Being obese increases our risk of developing 13 types of cancer – these are cancers that non-obese individuals may not develop. Consequently, being obese is estimated to be the underlying reason for about 500 000 cancer cases each year. This project aims to find out why. And further, if we can determine how obesity links to cancer risk, can we possibly find ways to prevent this?
Cancers are typically associated with mutations in our DNA. Thus far, we have not been able to detect any mutational differences between obese and non-obese patients. Instead, we have found large changes in the organization of the DNA – a process known as epigenetic regulation. Epigenetic regulation of the DNA controls what part of the DNA can be used by the cell and which parts cannot. We have found that cancers that grow in obese individuals have vastly changed epigenetic control of the DNA. And that this, again controls the ability to form a tumor. In this proposal, we will dig deeper into why being obese has such a profound effect on tumor fates.
Today, we know that obesity increases the risk of developing thirteen types of cancers. Thirteen cancer types that normal-weight individuals may not develop although they carry the same cancer risk loci as obese individuals. Despite the massive implications of such linkage for prevention and therapy, efforts to delineate such mechanisms have so far been hampered by the high complexity and systemic character of both obesity and cancer formation.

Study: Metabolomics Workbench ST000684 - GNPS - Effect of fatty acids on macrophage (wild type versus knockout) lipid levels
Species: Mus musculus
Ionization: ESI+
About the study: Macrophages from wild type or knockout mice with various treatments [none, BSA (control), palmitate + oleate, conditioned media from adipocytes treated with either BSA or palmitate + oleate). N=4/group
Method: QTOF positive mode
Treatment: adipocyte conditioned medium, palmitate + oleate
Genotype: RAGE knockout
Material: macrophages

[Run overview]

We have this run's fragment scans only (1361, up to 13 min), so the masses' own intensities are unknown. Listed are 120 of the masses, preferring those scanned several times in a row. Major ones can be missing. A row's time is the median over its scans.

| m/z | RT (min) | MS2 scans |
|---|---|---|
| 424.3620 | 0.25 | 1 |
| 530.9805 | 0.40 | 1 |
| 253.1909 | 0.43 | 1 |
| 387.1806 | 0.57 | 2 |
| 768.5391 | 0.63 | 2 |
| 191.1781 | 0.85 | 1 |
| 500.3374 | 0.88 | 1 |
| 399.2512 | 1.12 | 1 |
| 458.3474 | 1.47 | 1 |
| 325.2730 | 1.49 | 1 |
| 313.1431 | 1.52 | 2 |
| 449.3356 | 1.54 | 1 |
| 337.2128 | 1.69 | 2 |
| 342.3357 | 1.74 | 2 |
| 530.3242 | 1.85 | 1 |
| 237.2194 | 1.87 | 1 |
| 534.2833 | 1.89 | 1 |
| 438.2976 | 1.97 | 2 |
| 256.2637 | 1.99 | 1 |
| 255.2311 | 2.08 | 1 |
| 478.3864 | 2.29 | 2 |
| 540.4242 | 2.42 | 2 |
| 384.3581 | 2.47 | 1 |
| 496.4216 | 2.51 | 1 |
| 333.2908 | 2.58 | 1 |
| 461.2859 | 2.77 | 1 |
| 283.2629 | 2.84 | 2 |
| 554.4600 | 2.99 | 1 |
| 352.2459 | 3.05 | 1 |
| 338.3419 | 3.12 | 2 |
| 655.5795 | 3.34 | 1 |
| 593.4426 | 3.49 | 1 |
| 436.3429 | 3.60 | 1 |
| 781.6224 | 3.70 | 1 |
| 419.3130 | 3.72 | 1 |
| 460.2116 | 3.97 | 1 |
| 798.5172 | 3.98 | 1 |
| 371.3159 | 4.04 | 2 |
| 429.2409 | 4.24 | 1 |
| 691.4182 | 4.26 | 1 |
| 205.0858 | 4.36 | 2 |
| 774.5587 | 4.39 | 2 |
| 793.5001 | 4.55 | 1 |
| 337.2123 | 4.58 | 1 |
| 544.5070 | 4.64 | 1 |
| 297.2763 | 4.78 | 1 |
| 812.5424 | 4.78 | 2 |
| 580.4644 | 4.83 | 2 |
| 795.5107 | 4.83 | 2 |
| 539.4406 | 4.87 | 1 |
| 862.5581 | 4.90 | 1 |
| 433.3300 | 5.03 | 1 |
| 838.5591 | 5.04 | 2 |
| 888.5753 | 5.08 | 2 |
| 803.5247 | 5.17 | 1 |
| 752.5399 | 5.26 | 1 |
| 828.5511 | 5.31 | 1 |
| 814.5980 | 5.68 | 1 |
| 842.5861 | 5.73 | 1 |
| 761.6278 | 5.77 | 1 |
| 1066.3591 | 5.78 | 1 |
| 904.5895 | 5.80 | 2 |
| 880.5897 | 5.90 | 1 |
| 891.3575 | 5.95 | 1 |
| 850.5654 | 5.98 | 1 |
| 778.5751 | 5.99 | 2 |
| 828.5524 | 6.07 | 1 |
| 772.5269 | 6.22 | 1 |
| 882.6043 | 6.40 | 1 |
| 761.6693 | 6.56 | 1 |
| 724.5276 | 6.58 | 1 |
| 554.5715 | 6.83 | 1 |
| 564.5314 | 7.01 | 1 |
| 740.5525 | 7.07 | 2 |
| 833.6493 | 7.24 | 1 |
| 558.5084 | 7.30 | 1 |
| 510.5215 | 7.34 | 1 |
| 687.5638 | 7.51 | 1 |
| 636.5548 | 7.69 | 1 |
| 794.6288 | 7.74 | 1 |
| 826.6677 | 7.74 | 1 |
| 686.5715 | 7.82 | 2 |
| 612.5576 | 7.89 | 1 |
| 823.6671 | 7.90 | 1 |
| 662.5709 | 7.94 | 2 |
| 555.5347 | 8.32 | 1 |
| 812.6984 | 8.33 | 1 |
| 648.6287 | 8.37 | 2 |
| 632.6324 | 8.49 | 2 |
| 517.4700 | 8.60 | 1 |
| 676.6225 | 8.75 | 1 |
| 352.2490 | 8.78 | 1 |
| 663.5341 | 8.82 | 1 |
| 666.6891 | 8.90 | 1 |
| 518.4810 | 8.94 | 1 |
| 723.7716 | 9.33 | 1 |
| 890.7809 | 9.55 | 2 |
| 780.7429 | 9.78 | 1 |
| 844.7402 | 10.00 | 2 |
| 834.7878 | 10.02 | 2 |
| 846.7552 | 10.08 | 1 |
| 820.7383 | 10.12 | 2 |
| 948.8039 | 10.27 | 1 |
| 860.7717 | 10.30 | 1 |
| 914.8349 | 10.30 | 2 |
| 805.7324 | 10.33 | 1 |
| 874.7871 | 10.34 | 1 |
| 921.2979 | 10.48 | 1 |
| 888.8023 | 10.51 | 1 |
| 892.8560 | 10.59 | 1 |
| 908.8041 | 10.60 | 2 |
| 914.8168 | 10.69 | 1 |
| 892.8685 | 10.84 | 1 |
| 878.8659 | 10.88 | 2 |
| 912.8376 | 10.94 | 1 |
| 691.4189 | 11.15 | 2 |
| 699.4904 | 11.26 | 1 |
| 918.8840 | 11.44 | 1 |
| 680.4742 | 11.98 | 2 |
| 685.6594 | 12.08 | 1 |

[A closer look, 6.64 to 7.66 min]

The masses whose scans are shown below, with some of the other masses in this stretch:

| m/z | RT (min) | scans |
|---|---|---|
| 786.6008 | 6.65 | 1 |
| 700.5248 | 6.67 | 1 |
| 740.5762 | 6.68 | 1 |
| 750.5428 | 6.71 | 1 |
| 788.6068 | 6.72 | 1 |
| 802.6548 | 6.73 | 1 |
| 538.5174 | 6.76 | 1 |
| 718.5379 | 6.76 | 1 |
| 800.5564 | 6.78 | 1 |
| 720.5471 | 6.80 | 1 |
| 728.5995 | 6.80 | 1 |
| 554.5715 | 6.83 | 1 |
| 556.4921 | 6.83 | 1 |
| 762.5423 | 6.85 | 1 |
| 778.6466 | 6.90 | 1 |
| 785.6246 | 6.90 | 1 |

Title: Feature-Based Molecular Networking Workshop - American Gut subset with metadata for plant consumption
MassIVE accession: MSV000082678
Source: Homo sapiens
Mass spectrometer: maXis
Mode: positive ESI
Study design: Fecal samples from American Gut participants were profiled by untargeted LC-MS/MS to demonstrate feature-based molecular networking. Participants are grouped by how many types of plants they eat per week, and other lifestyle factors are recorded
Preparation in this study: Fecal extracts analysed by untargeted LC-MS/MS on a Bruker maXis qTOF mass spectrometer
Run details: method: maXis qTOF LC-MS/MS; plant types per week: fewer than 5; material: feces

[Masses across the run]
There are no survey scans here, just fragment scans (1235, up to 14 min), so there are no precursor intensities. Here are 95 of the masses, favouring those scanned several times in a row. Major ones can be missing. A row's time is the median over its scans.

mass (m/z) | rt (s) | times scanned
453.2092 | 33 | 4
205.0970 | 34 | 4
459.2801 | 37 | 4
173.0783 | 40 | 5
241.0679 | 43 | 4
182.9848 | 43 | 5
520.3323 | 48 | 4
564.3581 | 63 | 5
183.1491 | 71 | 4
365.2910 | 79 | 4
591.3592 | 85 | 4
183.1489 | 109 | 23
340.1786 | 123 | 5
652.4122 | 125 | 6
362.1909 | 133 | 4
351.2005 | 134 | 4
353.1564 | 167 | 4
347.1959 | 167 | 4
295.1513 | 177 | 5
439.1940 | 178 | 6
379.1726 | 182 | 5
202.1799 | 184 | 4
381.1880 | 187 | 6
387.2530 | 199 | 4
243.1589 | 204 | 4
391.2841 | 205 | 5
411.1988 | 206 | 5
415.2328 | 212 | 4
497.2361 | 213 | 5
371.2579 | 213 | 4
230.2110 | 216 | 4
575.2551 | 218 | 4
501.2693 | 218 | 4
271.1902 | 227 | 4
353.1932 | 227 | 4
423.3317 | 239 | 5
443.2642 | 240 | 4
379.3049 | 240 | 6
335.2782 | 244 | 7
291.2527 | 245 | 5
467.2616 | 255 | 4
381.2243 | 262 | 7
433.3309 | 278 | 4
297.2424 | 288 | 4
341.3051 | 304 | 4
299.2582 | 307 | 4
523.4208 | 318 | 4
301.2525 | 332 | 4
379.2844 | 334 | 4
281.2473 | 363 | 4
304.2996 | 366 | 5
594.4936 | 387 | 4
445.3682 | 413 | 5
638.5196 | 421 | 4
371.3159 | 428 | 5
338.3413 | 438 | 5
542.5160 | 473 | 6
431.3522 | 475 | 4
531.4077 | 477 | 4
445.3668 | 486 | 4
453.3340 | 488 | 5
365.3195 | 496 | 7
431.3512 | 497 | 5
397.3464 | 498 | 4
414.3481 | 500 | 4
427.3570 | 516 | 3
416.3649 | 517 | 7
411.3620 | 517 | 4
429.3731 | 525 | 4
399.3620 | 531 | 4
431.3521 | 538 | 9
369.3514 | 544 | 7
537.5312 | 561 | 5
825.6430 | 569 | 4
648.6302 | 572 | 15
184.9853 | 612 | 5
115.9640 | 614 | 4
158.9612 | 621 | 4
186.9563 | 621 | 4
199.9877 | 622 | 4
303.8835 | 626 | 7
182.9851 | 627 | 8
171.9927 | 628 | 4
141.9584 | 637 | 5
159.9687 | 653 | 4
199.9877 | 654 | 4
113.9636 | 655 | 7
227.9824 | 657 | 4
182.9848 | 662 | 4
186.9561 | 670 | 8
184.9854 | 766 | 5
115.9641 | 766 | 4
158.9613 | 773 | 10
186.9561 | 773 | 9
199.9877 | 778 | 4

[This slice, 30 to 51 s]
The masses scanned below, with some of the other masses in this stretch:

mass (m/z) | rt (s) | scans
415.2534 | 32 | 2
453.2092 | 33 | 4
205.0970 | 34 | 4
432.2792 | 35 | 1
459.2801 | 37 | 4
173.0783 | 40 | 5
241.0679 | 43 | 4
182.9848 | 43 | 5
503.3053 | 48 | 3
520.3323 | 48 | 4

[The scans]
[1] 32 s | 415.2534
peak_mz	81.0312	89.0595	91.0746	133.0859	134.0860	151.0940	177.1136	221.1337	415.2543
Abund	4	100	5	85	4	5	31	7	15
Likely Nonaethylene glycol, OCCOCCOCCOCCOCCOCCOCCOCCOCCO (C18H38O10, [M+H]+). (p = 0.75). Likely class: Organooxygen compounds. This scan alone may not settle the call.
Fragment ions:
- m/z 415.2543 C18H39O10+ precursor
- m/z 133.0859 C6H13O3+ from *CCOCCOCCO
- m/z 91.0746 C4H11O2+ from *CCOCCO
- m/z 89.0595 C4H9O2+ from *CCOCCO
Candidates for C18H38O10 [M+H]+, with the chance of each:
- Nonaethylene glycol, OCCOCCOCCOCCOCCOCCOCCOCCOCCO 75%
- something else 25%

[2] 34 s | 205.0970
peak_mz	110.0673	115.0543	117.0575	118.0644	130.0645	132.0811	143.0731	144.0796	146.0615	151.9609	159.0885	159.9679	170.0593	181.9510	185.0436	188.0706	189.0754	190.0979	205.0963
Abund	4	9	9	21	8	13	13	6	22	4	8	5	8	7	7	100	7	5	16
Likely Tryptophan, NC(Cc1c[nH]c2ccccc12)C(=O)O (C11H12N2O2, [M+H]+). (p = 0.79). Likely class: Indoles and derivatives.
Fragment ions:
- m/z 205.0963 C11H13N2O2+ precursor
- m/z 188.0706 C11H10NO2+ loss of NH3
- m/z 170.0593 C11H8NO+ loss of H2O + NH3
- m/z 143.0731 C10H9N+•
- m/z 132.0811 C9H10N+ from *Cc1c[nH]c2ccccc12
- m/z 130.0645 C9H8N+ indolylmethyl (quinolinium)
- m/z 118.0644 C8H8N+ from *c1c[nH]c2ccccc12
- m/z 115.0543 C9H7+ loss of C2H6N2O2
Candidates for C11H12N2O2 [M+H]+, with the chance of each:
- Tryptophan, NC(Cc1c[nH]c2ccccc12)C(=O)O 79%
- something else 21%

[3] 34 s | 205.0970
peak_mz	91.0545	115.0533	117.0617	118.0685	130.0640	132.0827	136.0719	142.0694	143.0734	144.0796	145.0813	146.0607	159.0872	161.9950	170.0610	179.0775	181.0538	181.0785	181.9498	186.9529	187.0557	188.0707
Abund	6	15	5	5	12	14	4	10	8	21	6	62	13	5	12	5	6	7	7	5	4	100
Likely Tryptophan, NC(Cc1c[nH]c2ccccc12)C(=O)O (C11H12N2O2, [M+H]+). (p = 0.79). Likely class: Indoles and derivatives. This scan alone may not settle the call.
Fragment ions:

My laboratory has demonstrated that cancer cells undergo adaptive epigenetic remodeling and gain tumor initiating properties when exposed to prolonged periods of obesity conditions. The major outstanding research question is: How does adaptation to the obese state cause specific changes in chromatin? Our central hypothesis is that the distorted metabolic environment in obese breast cancer patients engenders epigenetic deregulation leading to alterations in the chromatin structure and consequently transcriptional reprogramming towards tumor-initiating cancer cell phenotypes. We will address this hypothesis by measuring how obesity-induced dysregulation of cellular metabolites affects tumour metabolism and how such changes regulate tumor initiation capacity (WP1). We will investigate the specific epigenetic modifications impacted by the obese environment (WP2) and the reader and writer enzymes required for this adaptation (WP3).